Most dentists do their best in a profession that is far from easy at times.
The width of the knowledge expected of our profession is increasing.
Equally, the costs associated with running a dental office and all the fancy equipment required now, adds another challenge as does the increase in the numbers of dentists and the perceived decrease in decay and such basic work available to be performed.
Unfortunately, while not everything can go the way we’d like in all procedures, there are times when the wrong thing was done for the wrong reason and the dentist is either unable or unwilling to resolve the perceived problem and resultant damage.
Sometimes the dentist is plain wrong and shouldn’t have done what he or she did, sometimes the patient is left with the problem and simply doesn’t know what to do.
A second opinion from another dentist requires the assumption (which may or may not be correct) that they have base knowledge and experience, know what happened, possible consequences and later costs, as well as how to fix it, but also (which may or may not be correct), that they are remaining impartial. After all, who will be paid to repair this damage?
Did the dentist provide adequate informed consent?
Failure to provide informed consent is a remarkably common occurence these days, along with appropriate record keeping.
Did the dentist diagnose unnecessary treatment?
Diagnosing unsubstantiated or unnecessary treatment(s) is unfortunately not an isolated or rare occurence any more. Practice costs and pressures can extend some practitioners values.
Did the dentist cause my jaw problem or other pain?
Causation of jaw problems (TMD) or other facial or oral pain is an area rarely considered which is surprising given its frequency and the general lack of knowledge of general practitioners due largely to poor undergraduate training.
Did the dentist make an inappropriate night guard?
Night (grinding) guards made inappropriately or without explanation of possible airway consequences can no longer be condoned. There is adequate evidence from several studies yet still, thousands of night guards are made in B.C every month, frequently with a total disregard to the potential medical consequences.
Did the dentist fail or delay to diagnose or refer correctly?
Failure or delay to diagnose or refer regarding a potentially serious medical or dental condition that consequently worsens leaves the practitioner open to legal action.
Did the dentist correctly in medicine and dose?
Much press has been dedicated of late to the prescribing habits of doctors and dentists and while it is clear that most indefensible, inappropriate and excessive prescribing is by medical practitioners – dentists must adhere to both codes and common sense.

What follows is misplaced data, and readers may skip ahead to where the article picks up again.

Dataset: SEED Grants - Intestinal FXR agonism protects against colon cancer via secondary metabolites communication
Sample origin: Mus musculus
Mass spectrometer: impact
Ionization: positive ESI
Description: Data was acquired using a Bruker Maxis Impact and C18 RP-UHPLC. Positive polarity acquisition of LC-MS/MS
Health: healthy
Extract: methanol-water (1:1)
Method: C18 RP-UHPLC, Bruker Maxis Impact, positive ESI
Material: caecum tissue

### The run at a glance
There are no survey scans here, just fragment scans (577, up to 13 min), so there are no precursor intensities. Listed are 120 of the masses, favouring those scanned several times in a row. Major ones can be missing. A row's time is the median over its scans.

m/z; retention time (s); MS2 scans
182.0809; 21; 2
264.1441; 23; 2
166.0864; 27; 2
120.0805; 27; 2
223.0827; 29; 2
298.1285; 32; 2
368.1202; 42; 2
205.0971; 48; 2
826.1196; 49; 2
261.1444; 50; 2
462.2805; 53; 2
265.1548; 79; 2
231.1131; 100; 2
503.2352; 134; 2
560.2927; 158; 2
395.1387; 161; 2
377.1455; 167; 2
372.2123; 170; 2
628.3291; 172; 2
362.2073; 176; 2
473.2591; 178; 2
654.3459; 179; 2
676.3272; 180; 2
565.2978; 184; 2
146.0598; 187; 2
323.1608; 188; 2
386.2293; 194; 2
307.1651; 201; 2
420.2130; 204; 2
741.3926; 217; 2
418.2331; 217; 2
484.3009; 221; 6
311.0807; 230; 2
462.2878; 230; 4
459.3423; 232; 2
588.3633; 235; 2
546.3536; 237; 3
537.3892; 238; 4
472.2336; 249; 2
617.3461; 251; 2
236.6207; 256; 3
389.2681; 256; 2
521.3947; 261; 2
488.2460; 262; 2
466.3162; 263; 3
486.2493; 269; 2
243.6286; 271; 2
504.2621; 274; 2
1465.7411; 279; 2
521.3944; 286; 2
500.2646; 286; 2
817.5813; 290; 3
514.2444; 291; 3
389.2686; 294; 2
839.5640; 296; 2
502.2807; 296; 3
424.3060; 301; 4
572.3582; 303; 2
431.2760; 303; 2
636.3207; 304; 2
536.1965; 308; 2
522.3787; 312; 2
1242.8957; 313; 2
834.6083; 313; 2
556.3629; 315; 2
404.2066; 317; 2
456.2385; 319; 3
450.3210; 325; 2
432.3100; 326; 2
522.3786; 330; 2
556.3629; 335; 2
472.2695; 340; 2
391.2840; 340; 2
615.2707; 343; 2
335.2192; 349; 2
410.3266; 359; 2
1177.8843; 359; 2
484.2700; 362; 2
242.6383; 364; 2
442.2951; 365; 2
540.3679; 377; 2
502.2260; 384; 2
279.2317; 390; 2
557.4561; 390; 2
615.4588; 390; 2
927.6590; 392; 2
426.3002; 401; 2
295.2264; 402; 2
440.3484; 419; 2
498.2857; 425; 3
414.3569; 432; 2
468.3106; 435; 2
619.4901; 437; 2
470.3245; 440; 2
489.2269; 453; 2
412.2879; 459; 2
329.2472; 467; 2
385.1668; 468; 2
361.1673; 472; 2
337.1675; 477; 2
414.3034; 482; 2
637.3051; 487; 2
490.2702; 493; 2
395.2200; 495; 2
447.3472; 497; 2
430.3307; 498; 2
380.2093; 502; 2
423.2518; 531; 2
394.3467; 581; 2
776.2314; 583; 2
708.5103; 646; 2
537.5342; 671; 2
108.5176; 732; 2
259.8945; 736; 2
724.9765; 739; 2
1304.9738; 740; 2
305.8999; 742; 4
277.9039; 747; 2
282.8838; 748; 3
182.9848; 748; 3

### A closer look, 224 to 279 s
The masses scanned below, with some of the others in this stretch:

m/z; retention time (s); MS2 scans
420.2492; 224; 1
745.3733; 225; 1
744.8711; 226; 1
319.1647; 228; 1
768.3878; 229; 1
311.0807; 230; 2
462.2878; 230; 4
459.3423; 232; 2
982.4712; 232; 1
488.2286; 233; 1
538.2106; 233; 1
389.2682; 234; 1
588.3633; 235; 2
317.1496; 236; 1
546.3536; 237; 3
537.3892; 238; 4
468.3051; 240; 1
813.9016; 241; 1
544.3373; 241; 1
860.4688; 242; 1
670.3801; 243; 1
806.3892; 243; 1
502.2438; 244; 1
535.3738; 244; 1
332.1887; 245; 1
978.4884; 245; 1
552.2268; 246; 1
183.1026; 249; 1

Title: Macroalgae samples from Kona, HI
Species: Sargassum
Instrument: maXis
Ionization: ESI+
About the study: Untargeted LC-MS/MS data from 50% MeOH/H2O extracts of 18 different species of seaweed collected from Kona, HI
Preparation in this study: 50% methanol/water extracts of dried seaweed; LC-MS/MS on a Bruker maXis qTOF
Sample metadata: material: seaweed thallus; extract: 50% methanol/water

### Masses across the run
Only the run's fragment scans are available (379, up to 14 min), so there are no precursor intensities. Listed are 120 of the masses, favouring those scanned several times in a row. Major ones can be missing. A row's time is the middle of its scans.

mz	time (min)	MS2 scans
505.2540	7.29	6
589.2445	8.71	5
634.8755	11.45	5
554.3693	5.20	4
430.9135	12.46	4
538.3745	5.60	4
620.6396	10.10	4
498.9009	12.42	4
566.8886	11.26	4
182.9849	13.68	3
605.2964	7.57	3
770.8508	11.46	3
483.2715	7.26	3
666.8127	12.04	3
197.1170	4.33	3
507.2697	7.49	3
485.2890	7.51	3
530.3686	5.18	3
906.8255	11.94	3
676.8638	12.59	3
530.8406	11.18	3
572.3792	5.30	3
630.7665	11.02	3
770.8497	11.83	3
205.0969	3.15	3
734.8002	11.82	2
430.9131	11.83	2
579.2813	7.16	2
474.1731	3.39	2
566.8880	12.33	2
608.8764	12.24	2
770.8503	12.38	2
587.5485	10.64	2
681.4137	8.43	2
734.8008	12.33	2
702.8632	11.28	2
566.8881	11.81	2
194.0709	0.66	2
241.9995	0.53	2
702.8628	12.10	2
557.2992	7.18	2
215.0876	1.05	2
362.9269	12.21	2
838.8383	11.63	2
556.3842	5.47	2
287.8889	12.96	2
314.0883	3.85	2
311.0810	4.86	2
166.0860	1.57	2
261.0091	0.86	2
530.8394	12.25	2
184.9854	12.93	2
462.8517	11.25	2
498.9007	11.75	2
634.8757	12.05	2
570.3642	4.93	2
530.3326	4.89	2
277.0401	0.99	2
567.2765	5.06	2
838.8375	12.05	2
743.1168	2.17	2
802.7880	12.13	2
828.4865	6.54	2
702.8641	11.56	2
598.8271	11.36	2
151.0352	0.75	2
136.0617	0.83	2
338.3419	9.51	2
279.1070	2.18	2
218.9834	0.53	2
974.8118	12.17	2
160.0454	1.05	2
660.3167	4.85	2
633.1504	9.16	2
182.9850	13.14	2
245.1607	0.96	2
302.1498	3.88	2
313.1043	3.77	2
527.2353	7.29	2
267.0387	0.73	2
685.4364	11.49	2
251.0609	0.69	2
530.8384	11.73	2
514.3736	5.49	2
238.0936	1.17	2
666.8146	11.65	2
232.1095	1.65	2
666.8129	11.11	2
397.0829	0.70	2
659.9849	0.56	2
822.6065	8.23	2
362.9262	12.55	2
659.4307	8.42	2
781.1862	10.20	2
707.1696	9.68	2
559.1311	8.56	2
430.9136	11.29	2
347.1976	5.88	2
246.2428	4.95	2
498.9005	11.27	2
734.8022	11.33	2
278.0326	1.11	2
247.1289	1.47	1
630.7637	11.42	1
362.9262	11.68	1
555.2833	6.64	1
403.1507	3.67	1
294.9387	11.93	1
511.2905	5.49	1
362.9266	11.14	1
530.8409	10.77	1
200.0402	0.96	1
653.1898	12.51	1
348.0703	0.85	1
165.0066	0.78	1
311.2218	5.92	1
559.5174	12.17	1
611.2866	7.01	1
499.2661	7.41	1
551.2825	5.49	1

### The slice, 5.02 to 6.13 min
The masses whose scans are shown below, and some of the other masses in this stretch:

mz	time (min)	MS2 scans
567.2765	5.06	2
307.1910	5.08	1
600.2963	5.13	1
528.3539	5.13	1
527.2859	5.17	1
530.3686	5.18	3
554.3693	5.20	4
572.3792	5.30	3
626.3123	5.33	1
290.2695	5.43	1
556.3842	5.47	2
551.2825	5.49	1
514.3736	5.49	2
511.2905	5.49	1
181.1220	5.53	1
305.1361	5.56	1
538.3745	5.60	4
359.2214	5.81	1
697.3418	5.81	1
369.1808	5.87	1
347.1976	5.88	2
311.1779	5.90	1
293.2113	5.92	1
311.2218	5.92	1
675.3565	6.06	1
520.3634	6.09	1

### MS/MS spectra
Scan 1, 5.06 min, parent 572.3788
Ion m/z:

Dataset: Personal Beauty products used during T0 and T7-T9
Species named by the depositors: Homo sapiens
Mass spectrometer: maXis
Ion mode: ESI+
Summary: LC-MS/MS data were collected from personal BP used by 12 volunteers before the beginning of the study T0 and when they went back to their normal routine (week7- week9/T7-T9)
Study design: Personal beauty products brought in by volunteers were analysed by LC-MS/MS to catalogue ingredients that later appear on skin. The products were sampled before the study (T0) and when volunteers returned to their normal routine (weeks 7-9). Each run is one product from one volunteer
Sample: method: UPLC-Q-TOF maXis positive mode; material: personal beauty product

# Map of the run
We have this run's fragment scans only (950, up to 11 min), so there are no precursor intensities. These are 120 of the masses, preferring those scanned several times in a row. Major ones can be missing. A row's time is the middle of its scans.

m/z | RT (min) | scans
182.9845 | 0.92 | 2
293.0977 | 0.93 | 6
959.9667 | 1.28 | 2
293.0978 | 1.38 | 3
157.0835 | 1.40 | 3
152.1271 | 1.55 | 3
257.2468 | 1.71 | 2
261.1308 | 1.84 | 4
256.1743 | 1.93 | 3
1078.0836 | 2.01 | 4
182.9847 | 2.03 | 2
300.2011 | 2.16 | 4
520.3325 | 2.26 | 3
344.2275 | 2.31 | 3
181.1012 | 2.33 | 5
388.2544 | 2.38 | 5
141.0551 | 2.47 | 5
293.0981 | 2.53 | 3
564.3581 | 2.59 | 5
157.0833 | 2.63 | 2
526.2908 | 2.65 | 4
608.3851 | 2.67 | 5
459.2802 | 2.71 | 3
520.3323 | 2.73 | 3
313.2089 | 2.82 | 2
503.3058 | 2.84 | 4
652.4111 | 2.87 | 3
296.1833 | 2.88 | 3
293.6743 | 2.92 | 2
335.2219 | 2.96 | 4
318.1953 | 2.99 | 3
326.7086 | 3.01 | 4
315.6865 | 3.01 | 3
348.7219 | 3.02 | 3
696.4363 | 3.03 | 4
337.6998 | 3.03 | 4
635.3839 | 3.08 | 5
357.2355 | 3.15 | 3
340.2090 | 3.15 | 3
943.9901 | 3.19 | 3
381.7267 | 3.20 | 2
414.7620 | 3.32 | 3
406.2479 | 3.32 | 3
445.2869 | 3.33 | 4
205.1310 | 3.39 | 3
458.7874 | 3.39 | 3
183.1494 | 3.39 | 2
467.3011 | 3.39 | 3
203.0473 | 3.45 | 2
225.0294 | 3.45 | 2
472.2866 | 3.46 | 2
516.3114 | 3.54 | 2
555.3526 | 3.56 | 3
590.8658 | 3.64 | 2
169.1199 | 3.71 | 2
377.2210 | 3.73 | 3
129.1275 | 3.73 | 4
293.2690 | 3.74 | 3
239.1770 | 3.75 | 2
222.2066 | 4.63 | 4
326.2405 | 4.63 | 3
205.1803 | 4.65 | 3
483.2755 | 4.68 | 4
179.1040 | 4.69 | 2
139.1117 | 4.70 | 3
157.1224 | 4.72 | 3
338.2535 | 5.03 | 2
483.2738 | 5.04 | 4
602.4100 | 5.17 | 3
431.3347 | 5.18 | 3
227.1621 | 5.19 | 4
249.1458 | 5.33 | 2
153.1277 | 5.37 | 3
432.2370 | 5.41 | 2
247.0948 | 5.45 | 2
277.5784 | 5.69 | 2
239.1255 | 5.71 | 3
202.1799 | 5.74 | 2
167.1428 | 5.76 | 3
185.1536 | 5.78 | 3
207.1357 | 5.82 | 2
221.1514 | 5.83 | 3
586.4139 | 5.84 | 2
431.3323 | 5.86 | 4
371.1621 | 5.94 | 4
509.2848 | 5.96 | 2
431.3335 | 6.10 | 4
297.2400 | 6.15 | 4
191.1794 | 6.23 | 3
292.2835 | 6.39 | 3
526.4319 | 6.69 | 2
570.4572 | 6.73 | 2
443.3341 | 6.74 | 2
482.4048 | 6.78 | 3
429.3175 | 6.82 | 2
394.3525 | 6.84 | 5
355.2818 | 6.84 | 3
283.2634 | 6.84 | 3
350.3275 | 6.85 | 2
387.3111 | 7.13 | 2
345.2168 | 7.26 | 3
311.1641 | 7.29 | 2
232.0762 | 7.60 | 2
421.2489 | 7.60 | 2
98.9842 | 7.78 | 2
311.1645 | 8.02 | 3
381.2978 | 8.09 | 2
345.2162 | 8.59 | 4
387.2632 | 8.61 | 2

Did the dentist damage or or cause nerve pain?
Did the dentist damage or or cause nerve pain is a commonly asked questioned and area of practice. Knowing the potential dangers of procedures in different areas of the mouth is a clinical requirement but often requires a balance of risk and an understanding of personal skill level too.
Did the dentist treat or remove the wrong tooth
Treatment or removal of the wrong tooth must be assessed carefully after the event to ensure that not only was there a mistake performed, but that damage will likely result and what all of the consequences will be.
Did the dentist performed the root canal treatment properly?
Poorly performed root canals resulting in excessive pain or continued infection or even the loss of the tooth is alas, not uncommon. Skill and experience may determine what can be achieved before it is done.
Has the dentist inadequately treated long-term disease?
Gum disease is progressive but often either missed or ignored. All patients should have a gum “charting” performed routinely. More teeth are lost through gum disease than cavities.
Sometimes dentists “look” for cavities to the exclusion of gum review, sometime searching for crowns allows a blindness to the basic diseases of dentistry. Being able to put an implant in its place when the tooth fails is NOT an adequate reason for ignoring gum disease.
Financial indiscretion (s) were less common after computerization for a short period but are becoming more common despite this. Few medical or dental patients see what is billed through MSP or third party carriers and the choosing not to know, may carry unforeseen consequences to patients and/or clinicians.
I have seen members of the dental team steal and I have seen dentists perform the same illegal activities and successfully blame it on their staff. Clearly such activity is not always cut and dried. There are legal accounting firms well suited to these investigations.
GeneralIs the dentist clinically competent?
There are times when the dentist, despite appearances has done all they can and done it correctly but failed the ‘hoped for’ result.
There are times that patient’s expectations (with or without explanation) are simply too high. Equally there are times when this is not so and Dental Expert Witness can often highlight what may have been missed in the heat of the moment.